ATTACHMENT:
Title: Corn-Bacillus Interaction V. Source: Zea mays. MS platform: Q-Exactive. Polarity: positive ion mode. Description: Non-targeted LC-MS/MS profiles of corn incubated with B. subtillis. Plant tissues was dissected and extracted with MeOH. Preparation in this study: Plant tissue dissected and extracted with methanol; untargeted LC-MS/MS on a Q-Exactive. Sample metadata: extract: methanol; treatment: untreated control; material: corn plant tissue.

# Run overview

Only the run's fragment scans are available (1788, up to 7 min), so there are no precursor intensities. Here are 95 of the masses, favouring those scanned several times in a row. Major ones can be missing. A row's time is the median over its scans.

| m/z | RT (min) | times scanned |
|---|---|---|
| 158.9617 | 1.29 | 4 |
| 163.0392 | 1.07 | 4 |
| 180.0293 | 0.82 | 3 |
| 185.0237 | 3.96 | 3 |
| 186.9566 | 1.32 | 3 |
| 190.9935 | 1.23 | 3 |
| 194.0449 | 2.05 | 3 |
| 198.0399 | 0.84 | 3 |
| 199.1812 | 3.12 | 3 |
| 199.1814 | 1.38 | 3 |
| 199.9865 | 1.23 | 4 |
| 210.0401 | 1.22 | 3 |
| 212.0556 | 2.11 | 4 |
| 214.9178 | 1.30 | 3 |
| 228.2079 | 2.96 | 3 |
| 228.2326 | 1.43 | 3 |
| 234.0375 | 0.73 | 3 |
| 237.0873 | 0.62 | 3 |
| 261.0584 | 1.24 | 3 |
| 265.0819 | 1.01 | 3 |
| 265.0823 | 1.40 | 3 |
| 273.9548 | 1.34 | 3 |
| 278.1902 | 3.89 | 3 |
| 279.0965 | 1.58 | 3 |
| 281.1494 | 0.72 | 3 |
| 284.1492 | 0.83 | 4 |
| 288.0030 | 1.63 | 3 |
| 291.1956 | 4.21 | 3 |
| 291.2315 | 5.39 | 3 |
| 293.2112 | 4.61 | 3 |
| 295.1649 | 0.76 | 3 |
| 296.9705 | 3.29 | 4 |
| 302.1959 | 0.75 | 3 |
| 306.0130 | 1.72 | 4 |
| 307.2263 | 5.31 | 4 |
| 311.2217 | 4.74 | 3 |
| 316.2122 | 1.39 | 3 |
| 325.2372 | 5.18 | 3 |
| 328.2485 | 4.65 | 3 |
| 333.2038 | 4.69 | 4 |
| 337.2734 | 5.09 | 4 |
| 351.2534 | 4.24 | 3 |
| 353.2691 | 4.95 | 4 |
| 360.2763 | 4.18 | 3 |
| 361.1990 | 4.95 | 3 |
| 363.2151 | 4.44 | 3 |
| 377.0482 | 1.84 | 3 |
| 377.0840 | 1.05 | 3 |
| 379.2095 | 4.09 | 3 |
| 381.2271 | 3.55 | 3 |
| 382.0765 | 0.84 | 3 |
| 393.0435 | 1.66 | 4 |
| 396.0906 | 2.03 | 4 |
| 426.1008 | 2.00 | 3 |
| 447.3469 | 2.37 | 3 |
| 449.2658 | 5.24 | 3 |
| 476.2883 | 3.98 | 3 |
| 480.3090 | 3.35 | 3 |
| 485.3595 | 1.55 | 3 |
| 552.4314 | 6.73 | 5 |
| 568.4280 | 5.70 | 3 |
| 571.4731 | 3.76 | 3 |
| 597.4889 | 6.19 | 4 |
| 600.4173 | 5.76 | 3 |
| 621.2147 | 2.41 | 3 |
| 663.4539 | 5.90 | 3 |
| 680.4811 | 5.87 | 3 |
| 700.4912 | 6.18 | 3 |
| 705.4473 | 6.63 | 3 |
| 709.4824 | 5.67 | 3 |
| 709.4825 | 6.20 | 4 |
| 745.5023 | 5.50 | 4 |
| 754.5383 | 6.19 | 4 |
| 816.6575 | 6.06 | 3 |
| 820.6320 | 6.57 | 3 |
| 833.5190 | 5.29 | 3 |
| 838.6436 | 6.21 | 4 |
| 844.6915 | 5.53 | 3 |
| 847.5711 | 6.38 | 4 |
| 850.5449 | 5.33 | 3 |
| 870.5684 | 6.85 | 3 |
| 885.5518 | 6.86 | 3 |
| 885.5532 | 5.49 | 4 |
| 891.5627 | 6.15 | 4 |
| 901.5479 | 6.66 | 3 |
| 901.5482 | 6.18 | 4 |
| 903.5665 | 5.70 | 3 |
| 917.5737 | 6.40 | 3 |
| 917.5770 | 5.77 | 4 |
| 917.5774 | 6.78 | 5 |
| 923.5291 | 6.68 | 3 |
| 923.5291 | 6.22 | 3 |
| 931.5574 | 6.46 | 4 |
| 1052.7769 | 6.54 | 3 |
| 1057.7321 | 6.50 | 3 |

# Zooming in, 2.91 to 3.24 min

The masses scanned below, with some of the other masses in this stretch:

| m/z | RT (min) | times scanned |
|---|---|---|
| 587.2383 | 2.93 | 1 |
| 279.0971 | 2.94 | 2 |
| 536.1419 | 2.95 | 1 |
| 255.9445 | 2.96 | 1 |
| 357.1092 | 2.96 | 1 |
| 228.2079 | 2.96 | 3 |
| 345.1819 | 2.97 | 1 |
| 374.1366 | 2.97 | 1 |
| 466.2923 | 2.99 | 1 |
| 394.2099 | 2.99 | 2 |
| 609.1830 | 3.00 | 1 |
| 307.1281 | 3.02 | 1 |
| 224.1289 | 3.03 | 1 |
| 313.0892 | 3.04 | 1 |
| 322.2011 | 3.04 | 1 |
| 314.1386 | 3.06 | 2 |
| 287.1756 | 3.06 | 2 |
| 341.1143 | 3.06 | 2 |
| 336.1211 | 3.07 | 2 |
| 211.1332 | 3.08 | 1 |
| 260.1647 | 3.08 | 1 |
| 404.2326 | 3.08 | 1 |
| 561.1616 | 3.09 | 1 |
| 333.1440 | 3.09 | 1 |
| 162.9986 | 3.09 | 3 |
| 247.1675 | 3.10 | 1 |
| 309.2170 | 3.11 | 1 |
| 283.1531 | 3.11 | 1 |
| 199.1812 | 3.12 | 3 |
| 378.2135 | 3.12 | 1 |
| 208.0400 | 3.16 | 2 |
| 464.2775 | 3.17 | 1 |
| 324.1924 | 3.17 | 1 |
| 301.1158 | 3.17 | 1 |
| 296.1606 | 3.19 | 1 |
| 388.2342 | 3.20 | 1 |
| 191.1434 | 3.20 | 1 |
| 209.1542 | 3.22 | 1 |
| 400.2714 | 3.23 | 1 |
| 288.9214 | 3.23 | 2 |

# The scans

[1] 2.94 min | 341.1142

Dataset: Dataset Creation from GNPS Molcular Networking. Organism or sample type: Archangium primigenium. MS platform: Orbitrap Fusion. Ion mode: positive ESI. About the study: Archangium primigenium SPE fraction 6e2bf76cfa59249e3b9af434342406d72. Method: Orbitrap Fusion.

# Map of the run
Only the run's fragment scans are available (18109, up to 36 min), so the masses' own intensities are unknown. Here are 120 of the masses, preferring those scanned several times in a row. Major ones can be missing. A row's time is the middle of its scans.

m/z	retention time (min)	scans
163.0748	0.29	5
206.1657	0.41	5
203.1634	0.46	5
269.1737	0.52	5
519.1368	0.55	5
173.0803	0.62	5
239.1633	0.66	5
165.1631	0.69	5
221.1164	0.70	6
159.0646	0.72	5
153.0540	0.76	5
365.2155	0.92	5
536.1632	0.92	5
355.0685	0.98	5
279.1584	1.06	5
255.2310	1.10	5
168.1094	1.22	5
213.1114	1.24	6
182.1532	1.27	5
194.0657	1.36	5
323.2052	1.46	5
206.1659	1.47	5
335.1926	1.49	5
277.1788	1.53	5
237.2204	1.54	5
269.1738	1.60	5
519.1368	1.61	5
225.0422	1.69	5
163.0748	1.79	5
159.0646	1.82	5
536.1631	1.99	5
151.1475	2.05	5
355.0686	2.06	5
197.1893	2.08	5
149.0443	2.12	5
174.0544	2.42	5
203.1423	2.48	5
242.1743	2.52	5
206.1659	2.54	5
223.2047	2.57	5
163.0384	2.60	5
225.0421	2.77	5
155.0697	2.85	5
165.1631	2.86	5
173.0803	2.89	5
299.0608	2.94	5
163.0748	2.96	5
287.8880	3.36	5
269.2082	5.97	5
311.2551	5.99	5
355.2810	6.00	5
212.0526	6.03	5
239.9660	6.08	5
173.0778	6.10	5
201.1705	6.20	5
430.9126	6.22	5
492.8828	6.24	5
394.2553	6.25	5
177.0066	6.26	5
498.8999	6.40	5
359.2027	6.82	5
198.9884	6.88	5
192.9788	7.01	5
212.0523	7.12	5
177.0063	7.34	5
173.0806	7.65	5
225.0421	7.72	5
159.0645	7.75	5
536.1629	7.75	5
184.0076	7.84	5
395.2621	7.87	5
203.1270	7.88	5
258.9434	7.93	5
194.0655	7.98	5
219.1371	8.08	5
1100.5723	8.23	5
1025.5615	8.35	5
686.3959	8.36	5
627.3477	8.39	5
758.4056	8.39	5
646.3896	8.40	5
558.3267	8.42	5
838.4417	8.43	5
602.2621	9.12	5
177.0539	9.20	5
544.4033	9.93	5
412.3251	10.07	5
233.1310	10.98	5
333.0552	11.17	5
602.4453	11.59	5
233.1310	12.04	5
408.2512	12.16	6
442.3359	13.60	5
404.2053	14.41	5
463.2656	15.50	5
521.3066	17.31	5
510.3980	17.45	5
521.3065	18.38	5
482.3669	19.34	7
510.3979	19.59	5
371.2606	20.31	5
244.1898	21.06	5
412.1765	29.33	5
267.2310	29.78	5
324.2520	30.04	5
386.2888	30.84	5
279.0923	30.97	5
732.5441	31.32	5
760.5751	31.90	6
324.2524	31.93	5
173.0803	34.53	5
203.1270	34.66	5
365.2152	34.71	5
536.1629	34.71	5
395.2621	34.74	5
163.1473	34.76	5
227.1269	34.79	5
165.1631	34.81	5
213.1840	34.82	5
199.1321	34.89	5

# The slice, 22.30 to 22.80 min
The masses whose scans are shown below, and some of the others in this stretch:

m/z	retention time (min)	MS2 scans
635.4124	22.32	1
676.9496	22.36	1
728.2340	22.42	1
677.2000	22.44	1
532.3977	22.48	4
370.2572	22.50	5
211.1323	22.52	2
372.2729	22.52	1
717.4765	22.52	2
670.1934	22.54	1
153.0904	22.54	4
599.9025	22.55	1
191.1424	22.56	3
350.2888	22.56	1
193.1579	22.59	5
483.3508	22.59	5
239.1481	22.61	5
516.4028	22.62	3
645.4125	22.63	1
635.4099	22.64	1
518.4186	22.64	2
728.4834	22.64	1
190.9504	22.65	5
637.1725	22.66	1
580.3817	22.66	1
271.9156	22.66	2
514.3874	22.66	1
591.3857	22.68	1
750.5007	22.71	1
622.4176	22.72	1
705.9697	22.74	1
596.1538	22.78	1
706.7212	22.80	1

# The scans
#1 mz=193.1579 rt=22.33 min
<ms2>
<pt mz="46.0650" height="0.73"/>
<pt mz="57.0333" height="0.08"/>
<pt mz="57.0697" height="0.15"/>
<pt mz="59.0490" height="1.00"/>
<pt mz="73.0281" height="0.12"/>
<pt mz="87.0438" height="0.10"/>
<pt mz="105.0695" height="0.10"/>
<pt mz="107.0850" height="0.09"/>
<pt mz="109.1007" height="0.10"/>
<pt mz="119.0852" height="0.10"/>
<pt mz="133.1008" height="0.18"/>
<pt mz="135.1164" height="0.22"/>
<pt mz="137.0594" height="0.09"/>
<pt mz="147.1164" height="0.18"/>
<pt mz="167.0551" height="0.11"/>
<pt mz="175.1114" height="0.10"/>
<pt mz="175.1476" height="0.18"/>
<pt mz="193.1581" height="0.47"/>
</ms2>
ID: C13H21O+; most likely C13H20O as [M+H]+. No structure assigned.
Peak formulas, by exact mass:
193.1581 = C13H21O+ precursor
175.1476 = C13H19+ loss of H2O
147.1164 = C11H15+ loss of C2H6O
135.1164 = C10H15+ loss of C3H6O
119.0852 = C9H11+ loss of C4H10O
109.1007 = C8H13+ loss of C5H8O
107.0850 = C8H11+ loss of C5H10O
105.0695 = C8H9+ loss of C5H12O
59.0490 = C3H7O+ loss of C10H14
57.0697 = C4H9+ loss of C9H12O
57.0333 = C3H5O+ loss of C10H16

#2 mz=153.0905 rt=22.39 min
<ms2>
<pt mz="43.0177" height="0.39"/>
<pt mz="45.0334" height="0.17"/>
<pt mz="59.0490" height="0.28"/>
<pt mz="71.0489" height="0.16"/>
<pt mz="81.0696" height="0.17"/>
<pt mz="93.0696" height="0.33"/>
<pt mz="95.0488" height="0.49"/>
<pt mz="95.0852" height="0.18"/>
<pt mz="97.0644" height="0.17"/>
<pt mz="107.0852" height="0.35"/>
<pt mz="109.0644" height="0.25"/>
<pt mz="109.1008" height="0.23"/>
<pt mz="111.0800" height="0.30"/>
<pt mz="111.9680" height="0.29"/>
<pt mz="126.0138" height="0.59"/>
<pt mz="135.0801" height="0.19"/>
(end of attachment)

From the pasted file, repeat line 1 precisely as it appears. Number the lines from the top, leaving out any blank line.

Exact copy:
Title: Corn-Bacillus Interaction V. Source: Zea mays. MS platform: Q-Exactive. Polarity: positive ion mode. Description: Non-targeted LC-MS/MS profiles of corn incubated with B. subtillis. Plant tissues was dissected and extracted with MeOH. Preparation in this study: Plant tissue dissected and extracted with methanol; untargeted LC-MS/MS on a Q-Exactive. Sample metadata: extract: methanol; treatment: untreated control; material: corn plant tissue.